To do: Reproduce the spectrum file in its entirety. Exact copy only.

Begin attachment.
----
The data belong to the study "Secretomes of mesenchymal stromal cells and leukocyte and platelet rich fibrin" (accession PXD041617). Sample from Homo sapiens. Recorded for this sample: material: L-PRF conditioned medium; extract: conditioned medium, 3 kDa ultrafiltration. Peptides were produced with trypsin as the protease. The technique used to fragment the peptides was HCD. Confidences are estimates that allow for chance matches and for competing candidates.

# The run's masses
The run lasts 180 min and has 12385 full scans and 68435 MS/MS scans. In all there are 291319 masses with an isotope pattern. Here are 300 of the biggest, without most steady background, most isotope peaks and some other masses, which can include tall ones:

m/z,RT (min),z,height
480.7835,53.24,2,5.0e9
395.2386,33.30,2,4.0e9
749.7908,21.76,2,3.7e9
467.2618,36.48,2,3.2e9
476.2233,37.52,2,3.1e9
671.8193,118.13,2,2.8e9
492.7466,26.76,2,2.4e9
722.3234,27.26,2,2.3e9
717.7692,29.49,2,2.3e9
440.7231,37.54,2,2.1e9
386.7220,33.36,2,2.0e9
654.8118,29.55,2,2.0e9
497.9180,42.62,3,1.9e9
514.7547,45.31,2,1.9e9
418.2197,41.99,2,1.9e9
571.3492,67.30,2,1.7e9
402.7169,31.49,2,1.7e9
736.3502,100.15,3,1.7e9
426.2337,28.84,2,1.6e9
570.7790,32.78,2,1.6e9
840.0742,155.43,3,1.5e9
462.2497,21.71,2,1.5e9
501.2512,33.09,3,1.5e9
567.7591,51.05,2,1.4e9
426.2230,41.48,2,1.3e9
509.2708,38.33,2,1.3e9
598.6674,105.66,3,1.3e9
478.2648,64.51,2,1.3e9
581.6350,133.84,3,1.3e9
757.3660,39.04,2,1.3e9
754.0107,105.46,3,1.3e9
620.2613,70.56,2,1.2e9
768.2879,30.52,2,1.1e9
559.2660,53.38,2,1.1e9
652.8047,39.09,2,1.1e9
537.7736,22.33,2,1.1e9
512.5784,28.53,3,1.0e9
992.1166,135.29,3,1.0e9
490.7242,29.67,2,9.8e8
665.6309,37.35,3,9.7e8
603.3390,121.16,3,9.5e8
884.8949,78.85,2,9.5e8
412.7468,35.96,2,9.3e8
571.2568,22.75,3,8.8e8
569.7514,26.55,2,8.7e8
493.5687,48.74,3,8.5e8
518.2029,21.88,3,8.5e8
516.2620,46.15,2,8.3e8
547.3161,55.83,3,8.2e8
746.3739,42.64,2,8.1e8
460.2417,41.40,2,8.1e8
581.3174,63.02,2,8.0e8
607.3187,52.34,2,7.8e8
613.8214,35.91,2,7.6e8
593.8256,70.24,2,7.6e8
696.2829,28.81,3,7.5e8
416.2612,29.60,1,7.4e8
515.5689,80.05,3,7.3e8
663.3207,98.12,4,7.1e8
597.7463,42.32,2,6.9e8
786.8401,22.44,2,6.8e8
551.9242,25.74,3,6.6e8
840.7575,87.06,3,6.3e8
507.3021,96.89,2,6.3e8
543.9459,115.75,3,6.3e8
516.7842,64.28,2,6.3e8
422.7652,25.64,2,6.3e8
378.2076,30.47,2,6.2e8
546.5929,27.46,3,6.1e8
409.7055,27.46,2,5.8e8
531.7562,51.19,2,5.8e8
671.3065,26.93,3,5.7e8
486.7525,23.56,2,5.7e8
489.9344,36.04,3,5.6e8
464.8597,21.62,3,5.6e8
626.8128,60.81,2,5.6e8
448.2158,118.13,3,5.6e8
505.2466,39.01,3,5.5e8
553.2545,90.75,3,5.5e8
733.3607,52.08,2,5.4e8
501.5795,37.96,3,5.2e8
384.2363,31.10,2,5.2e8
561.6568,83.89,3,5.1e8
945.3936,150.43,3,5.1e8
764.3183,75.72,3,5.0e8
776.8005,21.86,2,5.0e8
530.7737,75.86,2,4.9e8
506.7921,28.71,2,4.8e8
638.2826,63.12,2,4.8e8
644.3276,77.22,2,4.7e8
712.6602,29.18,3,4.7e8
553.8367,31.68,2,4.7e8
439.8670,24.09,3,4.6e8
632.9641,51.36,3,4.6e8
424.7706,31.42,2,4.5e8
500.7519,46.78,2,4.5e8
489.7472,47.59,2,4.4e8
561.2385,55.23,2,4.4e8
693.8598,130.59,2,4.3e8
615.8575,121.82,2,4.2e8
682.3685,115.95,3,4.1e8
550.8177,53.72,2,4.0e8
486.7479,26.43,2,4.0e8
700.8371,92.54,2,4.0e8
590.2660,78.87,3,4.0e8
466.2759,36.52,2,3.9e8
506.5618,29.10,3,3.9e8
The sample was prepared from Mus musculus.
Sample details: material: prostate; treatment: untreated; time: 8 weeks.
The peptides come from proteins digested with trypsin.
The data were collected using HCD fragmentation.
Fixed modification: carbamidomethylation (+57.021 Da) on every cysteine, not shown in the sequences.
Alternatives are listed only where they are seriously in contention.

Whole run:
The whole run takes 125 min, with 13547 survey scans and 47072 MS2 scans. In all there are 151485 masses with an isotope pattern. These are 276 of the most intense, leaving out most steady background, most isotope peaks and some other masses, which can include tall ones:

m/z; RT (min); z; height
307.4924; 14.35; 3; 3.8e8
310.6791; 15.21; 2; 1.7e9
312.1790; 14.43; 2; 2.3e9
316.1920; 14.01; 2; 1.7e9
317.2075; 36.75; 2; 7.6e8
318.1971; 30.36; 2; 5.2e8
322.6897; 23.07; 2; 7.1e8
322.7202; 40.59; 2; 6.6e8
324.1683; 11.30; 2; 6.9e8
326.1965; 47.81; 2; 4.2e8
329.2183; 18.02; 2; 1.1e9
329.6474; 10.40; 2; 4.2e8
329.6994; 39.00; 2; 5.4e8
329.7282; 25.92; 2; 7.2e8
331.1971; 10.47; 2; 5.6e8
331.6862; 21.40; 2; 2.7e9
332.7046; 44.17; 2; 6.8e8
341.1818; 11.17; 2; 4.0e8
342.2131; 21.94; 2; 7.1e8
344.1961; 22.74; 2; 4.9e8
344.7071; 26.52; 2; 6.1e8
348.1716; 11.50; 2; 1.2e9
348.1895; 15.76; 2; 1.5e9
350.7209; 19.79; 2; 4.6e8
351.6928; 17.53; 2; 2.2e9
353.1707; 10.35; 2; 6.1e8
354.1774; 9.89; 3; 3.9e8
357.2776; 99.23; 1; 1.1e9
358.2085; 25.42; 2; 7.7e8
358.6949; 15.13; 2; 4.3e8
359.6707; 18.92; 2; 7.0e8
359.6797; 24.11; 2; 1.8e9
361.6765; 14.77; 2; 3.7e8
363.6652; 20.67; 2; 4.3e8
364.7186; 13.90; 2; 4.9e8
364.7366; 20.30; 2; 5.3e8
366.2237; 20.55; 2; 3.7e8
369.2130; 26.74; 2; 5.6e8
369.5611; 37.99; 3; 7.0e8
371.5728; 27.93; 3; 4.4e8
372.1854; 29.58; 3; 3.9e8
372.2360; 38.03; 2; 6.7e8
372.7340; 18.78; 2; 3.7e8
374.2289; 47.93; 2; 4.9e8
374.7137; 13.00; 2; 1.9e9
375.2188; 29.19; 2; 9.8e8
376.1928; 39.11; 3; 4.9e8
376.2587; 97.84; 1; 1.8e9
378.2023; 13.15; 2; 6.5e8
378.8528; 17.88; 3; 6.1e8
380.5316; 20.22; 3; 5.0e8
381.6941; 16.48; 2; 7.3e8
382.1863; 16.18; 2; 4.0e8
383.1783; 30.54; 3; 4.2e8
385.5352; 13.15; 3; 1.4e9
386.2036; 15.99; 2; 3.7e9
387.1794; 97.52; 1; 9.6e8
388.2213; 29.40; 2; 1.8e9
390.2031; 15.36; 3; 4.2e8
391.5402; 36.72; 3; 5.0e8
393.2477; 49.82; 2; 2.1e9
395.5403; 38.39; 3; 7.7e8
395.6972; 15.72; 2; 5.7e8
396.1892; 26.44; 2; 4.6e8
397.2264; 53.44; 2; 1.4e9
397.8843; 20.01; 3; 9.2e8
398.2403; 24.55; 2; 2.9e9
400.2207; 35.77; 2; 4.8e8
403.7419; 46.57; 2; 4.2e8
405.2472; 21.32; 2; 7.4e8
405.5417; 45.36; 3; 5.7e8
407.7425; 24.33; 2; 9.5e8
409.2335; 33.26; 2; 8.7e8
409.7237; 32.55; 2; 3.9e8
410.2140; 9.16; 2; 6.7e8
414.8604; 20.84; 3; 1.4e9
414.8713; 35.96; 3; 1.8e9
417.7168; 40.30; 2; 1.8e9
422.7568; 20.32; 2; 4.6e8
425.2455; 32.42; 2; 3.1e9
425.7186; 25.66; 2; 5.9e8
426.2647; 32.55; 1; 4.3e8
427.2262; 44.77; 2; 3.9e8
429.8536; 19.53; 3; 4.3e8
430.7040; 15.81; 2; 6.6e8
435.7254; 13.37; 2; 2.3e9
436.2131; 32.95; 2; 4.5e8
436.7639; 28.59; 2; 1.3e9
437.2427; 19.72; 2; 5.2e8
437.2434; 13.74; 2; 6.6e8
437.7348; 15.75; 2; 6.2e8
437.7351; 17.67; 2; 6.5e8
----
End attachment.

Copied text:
The data belong to the study "Secretomes of mesenchymal stromal cells and leukocyte and platelet rich fibrin" (accession PXD041617). Sample from Homo sapiens. Recorded for this sample: material: L-PRF conditioned medium; extract: conditioned medium, 3 kDa ultrafiltration. Peptides were produced with trypsin as the protease. The technique used to fragment the peptides was HCD. Confidences are estimates that allow for chance matches and for competing candidates.

# The run's masses
The run lasts 180 min and has 12385 full scans and 68435 MS/MS scans. In all there are 291319 masses with an isotope pattern. Here are 300 of the biggest, without most steady background, most isotope peaks and some other masses, which can include tall ones:

m/z,RT (min),z,height
480.7835,53.24,2,5.0e9
395.2386,33.30,2,4.0e9
749.7908,21.76,2,3.7e9
467.2618,36.48,2,3.2e9
476.2233,37.52,2,3.1e9
671.8193,118.13,2,2.8e9
492.7466,26.76,2,2.4e9
722.3234,27.26,2,2.3e9
717.7692,29.49,2,2.3e9
440.7231,37.54,2,2.1e9
386.7220,33.36,2,2.0e9
654.8118,29.55,2,2.0e9
497.9180,42.62,3,1.9e9
514.7547,45.31,2,1.9e9
418.2197,41.99,2,1.9e9
571.3492,67.30,2,1.7e9
402.7169,31.49,2,1.7e9
736.3502,100.15,3,1.7e9
426.2337,28.84,2,1.6e9
570.7790,32.78,2,1.6e9
840.0742,155.43,3,1.5e9
462.2497,21.71,2,1.5e9
501.2512,33.09,3,1.5e9
567.7591,51.05,2,1.4e9
426.2230,41.48,2,1.3e9
509.2708,38.33,2,1.3e9
598.6674,105.66,3,1.3e9
478.2648,64.51,2,1.3e9
581.6350,133.84,3,1.3e9
757.3660,39.04,2,1.3e9
754.0107,105.46,3,1.3e9
620.2613,70.56,2,1.2e9
768.2879,30.52,2,1.1e9
559.2660,53.38,2,1.1e9
652.8047,39.09,2,1.1e9
537.7736,22.33,2,1.1e9
512.5784,28.53,3,1.0e9
992.1166,135.29,3,1.0e9
490.7242,29.67,2,9.8e8
665.6309,37.35,3,9.7e8
603.3390,121.16,3,9.5e8
884.8949,78.85,2,9.5e8
412.7468,35.96,2,9.3e8
571.2568,22.75,3,8.8e8
569.7514,26.55,2,8.7e8
493.5687,48.74,3,8.5e8
518.2029,21.88,3,8.5e8
516.2620,46.15,2,8.3e8
547.3161,55.83,3,8.2e8
746.3739,42.64,2,8.1e8
460.2417,41.40,2,8.1e8
581.3174,63.02,2,8.0e8
607.3187,52.34,2,7.8e8
613.8214,35.91,2,7.6e8
593.8256,70.24,2,7.6e8
696.2829,28.81,3,7.5e8
416.2612,29.60,1,7.4e8
515.5689,80.05,3,7.3e8
663.3207,98.12,4,7.1e8
597.7463,42.32,2,6.9e8
786.8401,22.44,2,6.8e8
551.9242,25.74,3,6.6e8
840.7575,87.06,3,6.3e8
507.3021,96.89,2,6.3e8
543.9459,115.75,3,6.3e8
516.7842,64.28,2,6.3e8
422.7652,25.64,2,6.3e8
378.2076,30.47,2,6.2e8
546.5929,27.46,3,6.1e8
409.7055,27.46,2,5.8e8
531.7562,51.19,2,5.8e8
671.3065,26.93,3,5.7e8
486.7525,23.56,2,5.7e8
489.9344,36.04,3,5.6e8
464.8597,21.62,3,5.6e8
626.8128,60.81,2,5.6e8
448.2158,118.13,3,5.6e8
505.2466,39.01,3,5.5e8
553.2545,90.75,3,5.5e8
733.3607,52.08,2,5.4e8
501.5795,37.96,3,5.2e8
384.2363,31.10,2,5.2e8
561.6568,83.89,3,5.1e8
945.3936,150.43,3,5.1e8
764.3183,75.72,3,5.0e8
776.8005,21.86,2,5.0e8
530.7737,75.86,2,4.9e8
506.7921,28.71,2,4.8e8
638.2826,63.12,2,4.8e8
644.3276,77.22,2,4.7e8
712.6602,29.18,3,4.7e8
553.8367,31.68,2,4.7e8
439.8670,24.09,3,4.6e8
632.9641,51.36,3,4.6e8
424.7706,31.42,2,4.5e8
500.7519,46.78,2,4.5e8
489.7472,47.59,2,4.4e8
561.2385,55.23,2,4.4e8
693.8598,130.59,2,4.3e8
615.8575,121.82,2,4.2e8
682.3685,115.95,3,4.1e8
550.8177,53.72,2,4.0e8
486.7479,26.43,2,4.0e8
700.8371,92.54,2,4.0e8
590.2660,78.87,3,4.0e8
466.2759,36.52,2,3.9e8
506.5618,29.10,3,3.9e8
The sample was prepared from Mus musculus.
Sample details: material: prostate; treatment: untreated; time: 8 weeks.
The peptides come from proteins digested with trypsin.
The data were collected using HCD fragmentation.
Fixed modification: carbamidomethylation (+57.021 Da) on every cysteine, not shown in the sequences.
Alternatives are listed only where they are seriously in contention.

Whole run:
The whole run takes 125 min, with 13547 survey scans and 47072 MS2 scans. In all there are 151485 masses with an isotope pattern. These are 276 of the most intense, leaving out most steady background, most isotope peaks and some other masses, which can include tall ones:

m/z; RT (min); z; height
307.4924; 14.35; 3; 3.8e8
310.6791; 15.21; 2; 1.7e9
312.1790; 14.43; 2; 2.3e9
316.1920; 14.01; 2; 1.7e9
317.2075; 36.75; 2; 7.6e8
318.1971; 30.36; 2; 5.2e8
322.6897; 23.07; 2; 7.1e8
322.7202; 40.59; 2; 6.6e8
324.1683; 11.30; 2; 6.9e8
326.1965; 47.81; 2; 4.2e8
329.2183; 18.02; 2; 1.1e9
329.6474; 10.40; 2; 4.2e8
329.6994; 39.00; 2; 5.4e8
329.7282; 25.92; 2; 7.2e8
331.1971; 10.47; 2; 5.6e8
331.6862; 21.40; 2; 2.7e9
332.7046; 44.17; 2; 6.8e8
341.1818; 11.17; 2; 4.0e8
342.2131; 21.94; 2; 7.1e8
344.1961; 22.74; 2; 4.9e8
344.7071; 26.52; 2; 6.1e8
348.1716; 11.50; 2; 1.2e9
348.1895; 15.76; 2; 1.5e9
350.7209; 19.79; 2; 4.6e8
351.6928; 17.53; 2; 2.2e9
353.1707; 10.35; 2; 6.1e8
354.1774; 9.89; 3; 3.9e8
357.2776; 99.23; 1; 1.1e9
358.2085; 25.42; 2; 7.7e8
358.6949; 15.13; 2; 4.3e8
359.6707; 18.92; 2; 7.0e8
359.6797; 24.11; 2; 1.8e9
361.6765; 14.77; 2; 3.7e8
363.6652; 20.67; 2; 4.3e8
364.7186; 13.90; 2; 4.9e8
364.7366; 20.30; 2; 5.3e8
366.2237; 20.55; 2; 3.7e8
369.2130; 26.74; 2; 5.6e8
369.5611; 37.99; 3; 7.0e8
371.5728; 27.93; 3; 4.4e8
372.1854; 29.58; 3; 3.9e8
372.2360; 38.03; 2; 6.7e8
372.7340; 18.78; 2; 3.7e8
374.2289; 47.93; 2; 4.9e8
374.7137; 13.00; 2; 1.9e9
375.2188; 29.19; 2; 9.8e8
376.1928; 39.11; 3; 4.9e8
376.2587; 97.84; 1; 1.8e9
378.2023; 13.15; 2; 6.5e8
378.8528; 17.88; 3; 6.1e8
380.5316; 20.22; 3; 5.0e8
381.6941; 16.48; 2; 7.3e8
382.1863; 16.18; 2; 4.0e8
383.1783; 30.54; 3; 4.2e8
385.5352; 13.15; 3; 1.4e9
386.2036; 15.99; 2; 3.7e9
387.1794; 97.52; 1; 9.6e8
388.2213; 29.40; 2; 1.8e9
390.2031; 15.36; 3; 4.2e8
391.5402; 36.72; 3; 5.0e8
393.2477; 49.82; 2; 2.1e9
395.5403; 38.39; 3; 7.7e8
395.6972; 15.72; 2; 5.7e8
396.1892; 26.44; 2; 4.6e8
397.2264; 53.44; 2; 1.4e9
397.8843; 20.01; 3; 9.2e8
398.2403; 24.55; 2; 2.9e9
400.2207; 35.77; 2; 4.8e8
403.7419; 46.57; 2; 4.2e8
405.2472; 21.32; 2; 7.4e8
405.5417; 45.36; 3; 5.7e8
407.7425; 24.33; 2; 9.5e8
409.2335; 33.26; 2; 8.7e8
409.7237; 32.55; 2; 3.9e8
410.2140; 9.16; 2; 6.7e8
414.8604; 20.84; 3; 1.4e9
414.8713; 35.96; 3; 1.8e9
417.7168; 40.30; 2; 1.8e9
422.7568; 20.32; 2; 4.6e8
425.2455; 32.42; 2; 3.1e9
425.7186; 25.66; 2; 5.9e8
426.2647; 32.55; 1; 4.3e8
427.2262; 44.77; 2; 3.9e8
429.8536; 19.53; 3; 4.3e8
430.7040; 15.81; 2; 6.6e8
435.7254; 13.37; 2; 2.3e9
436.2131; 32.95; 2; 4.5e8
436.7639; 28.59; 2; 1.3e9
437.2427; 19.72; 2; 5.2e8
437.2434; 13.74; 2; 6.6e8
437.7348; 15.75; 2; 6.2e8
437.7351; 17.67; 2; 6.5e8